By now, Iran knows that it cannot send another missile toward an American carrier, hijack an American boat, or cheat flagrantly on the Iran Deal without earning some response from a man who dislikes both the revolutionary government and what Iran has done to the U.S. over the past eight years.
The general aims of these iconic acts are to remind the world of U.S. strength and that the new president has the willingness to use it to prevent some weaker entity from doing something stupid.
The general aims of these iconic acts are to remind the world of U.S. strength and that the new president has the willingness to use it to prevent some weaker entity from doing something stupid on the misapprehension that the U.S. is in decline rather than reemerging from a temporarily and self-imposed recessional. Once deterrence is reestablished (and only once it is achieved), then the U.S. will be able to appeal to Russia and China to find areas of mutual concern (radical Islam, nuclear proliferation in Asia, rogue nations that threaten the international order, etc.).
Are there risks in seeking to reestablish U.S. deterrence?
1) Even dropping a huge bomb or sending in a flock of missiles or deploying the fleet near hostile shores at some point can lose its luster and lead to escalation to ensure that enemies remain impressed. In a cycle of escalation, then, America could leapfrog into an unintended war. It is vital to play out each demonstration of strength to the subsequent third and fourth degree, to guarantee that shows of deterrent force do not lead to unintended involvement or become habitual and thus banal.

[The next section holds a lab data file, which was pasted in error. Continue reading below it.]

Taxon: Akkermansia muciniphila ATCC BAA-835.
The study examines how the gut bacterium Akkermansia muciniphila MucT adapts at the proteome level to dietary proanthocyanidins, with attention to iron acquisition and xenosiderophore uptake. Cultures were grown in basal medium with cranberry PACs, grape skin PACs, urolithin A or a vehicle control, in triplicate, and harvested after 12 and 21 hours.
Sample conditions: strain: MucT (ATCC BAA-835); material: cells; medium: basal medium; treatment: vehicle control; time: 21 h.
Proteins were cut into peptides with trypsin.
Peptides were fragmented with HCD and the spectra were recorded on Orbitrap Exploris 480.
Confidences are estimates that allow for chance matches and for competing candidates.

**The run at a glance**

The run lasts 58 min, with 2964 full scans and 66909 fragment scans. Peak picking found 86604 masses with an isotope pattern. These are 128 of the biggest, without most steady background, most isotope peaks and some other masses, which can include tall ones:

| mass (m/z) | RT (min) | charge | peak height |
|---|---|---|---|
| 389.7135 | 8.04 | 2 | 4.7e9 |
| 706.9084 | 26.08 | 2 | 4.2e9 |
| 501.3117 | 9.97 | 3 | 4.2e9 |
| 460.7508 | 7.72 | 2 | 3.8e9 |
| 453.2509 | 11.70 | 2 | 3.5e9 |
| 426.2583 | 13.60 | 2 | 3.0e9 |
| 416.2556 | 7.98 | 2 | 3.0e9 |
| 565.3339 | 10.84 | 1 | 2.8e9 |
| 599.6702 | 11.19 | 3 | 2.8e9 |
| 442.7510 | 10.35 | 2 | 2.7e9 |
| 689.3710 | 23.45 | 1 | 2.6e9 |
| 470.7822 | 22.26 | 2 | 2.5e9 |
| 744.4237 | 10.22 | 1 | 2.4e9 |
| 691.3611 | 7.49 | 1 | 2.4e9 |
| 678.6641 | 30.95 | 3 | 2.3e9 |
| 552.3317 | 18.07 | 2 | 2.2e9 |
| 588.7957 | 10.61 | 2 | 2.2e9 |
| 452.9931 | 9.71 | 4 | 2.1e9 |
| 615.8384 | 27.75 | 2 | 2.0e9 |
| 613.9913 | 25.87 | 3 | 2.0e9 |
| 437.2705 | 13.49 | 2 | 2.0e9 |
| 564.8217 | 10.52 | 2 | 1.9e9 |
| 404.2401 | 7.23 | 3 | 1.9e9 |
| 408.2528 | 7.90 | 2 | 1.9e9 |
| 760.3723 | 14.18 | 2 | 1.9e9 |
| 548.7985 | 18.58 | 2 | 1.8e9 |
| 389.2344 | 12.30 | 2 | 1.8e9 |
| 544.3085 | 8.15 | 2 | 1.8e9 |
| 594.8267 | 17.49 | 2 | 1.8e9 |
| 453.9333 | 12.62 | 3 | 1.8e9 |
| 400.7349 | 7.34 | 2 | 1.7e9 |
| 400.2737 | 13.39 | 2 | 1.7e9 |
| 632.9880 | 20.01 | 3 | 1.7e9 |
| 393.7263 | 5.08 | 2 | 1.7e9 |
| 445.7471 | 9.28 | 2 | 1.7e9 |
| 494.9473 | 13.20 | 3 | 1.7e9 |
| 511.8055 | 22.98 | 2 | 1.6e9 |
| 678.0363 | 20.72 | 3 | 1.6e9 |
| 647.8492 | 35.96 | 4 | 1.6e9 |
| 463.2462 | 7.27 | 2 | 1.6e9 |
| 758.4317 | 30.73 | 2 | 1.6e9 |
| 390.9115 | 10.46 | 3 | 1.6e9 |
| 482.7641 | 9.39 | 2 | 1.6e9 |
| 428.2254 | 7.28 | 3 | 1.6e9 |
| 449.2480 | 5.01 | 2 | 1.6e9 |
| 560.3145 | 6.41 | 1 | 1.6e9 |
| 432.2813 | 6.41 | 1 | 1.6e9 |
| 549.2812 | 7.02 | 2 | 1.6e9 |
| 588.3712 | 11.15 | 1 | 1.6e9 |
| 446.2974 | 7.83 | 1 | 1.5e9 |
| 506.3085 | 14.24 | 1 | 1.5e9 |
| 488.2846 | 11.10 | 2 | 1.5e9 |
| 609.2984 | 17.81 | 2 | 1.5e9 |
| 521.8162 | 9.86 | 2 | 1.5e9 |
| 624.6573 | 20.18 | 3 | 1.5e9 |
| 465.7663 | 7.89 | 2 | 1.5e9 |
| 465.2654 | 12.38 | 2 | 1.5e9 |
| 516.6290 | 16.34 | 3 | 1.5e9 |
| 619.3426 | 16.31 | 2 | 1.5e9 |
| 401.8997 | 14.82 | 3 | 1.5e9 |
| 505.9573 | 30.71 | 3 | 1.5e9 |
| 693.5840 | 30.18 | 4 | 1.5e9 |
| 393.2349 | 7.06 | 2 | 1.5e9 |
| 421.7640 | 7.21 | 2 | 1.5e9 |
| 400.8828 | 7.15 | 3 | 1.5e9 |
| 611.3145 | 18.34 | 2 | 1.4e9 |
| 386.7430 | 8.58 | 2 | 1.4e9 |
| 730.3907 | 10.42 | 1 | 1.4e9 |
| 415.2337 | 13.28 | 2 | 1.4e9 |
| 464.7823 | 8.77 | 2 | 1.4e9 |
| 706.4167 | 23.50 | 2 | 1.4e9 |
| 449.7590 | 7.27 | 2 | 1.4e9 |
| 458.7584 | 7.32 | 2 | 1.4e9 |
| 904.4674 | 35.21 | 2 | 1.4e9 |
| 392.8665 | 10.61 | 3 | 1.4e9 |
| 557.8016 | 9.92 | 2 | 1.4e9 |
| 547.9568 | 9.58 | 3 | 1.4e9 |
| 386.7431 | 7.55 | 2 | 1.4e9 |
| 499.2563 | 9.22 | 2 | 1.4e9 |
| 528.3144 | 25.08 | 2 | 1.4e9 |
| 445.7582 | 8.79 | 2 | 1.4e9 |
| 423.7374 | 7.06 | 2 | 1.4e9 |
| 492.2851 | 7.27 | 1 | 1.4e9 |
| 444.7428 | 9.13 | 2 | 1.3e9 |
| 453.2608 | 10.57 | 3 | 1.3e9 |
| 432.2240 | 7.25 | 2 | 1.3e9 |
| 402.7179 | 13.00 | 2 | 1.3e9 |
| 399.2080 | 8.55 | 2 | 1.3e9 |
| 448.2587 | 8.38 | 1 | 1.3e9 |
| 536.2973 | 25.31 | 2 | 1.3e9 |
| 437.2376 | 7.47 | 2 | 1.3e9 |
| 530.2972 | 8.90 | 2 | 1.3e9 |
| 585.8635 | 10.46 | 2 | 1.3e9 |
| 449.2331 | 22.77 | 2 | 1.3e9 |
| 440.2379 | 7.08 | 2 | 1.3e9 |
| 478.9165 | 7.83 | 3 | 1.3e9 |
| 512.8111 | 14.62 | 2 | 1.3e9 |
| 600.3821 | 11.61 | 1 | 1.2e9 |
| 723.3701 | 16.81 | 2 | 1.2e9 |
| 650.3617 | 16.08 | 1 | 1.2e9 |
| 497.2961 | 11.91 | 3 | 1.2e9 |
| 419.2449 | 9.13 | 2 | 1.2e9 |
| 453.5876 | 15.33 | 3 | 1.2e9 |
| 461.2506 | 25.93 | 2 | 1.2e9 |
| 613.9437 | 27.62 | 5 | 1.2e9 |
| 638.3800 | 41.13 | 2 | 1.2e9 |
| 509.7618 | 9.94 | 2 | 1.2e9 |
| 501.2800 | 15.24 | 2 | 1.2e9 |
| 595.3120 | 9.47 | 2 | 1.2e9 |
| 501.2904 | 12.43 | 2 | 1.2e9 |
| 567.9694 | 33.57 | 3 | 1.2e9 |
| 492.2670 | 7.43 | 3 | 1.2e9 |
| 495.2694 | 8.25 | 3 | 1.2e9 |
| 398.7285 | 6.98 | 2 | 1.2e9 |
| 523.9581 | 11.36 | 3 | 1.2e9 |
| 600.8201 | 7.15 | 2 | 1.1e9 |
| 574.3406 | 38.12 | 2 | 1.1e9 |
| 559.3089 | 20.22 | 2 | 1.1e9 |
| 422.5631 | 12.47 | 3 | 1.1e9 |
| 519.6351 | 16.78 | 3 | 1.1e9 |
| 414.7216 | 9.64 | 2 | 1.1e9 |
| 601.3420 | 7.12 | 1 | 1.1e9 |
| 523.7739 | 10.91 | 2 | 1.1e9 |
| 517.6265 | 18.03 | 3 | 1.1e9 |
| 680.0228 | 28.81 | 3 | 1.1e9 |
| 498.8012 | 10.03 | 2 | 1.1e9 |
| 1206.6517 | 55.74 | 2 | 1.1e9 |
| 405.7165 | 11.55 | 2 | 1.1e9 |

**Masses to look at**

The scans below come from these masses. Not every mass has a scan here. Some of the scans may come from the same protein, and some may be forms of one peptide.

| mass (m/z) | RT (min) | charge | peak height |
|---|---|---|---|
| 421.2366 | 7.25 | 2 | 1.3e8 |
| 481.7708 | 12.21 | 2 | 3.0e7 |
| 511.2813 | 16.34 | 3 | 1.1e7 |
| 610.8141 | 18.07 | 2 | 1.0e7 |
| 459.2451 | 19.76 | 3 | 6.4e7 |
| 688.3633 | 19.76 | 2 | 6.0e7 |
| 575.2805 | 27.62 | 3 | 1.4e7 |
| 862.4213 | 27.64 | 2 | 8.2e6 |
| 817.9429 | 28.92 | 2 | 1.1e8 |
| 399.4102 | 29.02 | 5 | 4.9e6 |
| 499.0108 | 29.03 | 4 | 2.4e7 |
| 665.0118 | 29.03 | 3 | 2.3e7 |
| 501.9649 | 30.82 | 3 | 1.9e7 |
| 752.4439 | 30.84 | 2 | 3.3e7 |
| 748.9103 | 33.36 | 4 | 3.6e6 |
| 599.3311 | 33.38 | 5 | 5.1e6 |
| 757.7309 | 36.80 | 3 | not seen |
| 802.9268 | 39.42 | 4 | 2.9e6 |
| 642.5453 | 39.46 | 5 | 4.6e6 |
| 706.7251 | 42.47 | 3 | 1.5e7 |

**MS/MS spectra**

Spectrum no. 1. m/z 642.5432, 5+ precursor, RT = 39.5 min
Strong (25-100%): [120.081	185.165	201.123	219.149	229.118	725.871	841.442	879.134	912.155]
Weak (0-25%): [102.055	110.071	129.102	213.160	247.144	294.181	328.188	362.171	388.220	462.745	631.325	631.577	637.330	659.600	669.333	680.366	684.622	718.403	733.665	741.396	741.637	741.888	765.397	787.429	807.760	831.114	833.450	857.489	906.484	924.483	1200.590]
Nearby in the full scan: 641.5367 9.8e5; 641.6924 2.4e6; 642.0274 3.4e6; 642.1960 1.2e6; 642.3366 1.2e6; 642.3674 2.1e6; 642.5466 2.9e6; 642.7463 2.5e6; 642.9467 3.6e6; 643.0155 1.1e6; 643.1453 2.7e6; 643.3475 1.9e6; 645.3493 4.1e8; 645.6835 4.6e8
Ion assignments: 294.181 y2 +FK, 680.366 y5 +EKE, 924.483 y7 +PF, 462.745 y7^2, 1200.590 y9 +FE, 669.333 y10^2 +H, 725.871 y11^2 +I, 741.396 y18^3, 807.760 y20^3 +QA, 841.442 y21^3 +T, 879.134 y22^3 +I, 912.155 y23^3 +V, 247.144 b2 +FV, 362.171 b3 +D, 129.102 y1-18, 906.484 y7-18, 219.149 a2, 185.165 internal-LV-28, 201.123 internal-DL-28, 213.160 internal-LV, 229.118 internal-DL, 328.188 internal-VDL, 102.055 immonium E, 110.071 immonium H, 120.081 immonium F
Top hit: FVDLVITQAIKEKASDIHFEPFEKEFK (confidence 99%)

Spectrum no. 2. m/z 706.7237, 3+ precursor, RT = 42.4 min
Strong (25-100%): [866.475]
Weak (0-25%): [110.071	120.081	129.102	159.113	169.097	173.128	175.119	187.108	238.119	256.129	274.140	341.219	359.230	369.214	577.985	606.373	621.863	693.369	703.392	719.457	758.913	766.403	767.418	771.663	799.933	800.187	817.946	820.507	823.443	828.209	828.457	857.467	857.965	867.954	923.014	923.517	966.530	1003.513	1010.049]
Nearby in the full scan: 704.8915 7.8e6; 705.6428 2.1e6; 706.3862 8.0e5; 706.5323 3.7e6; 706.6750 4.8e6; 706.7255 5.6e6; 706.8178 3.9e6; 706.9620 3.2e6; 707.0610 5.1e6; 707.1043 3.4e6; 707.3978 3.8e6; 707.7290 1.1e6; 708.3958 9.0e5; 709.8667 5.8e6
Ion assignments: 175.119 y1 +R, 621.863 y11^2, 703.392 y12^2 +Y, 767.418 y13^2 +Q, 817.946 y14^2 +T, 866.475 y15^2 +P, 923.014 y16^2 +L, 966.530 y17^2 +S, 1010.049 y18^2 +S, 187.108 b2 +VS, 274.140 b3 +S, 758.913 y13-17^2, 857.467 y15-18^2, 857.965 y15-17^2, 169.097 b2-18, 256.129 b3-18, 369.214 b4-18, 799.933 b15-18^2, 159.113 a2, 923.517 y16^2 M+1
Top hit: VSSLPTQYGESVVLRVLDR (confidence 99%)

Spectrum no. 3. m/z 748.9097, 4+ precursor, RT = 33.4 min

2) Trump ran as a Jacksonian — not as a neoconservative or an isolationist. His electoral base must see his use of force as a) long overdue, b) at some point soon, no longer required, c) not leading to but rather preventing a major intervention, and d) undertaken for American not global interests. Otherwise, Trump will stumble into what he ran against.
3) When Trump righteously hits back at nerve-gassing dictators or head-chopping radical Islamists, his polls climb, his press improves, and more Americans think him a sober and judicious centrist — a fine and useful thing. But such political concerns can take on a logic of their own, in that the more Trump is praised by the Council of Foreign Relations or the Brookings Institution, the more likely he might be to fall into a pattern prescribed by an entrenched establishment. For a populist, doing necessary things that political opponents like is a paradox whose political consequences are still not quite fully appreciated.
4) Soon the low-hanging fruit of sending carriers around the globe and bombing Assad or ISIS will be picked, and Trump may find himself in an “incident” with a nuclear-armed Russia or China. Both adversaries have their own deterrent considerations and will bristle that they really do have to back down from what has been (since 2009) a rare period of opportunism at U.S. expense. The best solution, obviously, is to persuade Russia and China to curb their clients so that they will receive credit for their belated maturity.
Losing deterrence and seeking to recapture it are among the most dangerous moments for a great power, and we will be reminded of just that peril over the next year. There’s only one thing more dangerous in the short term than allowing North Korea to advance to launching intercontinental nuclear missiles, or letting China build an artificial island base in international waters of the South China Sea, or permitting the Iranians to haze U.S. ships in the Gulf of Hormuz, or backing down from Assad as he gasses civilians: trying to put an end to such things, and reminding the world that what was once normal was always in the long term a sure way to war.
— NRO contributor Victor Davis Hanson is a senior fellow at the Hoover Institution and the author of The Second World Wars: How the First Global Conflict Was Fought and Won, to appear in October from Basic Books.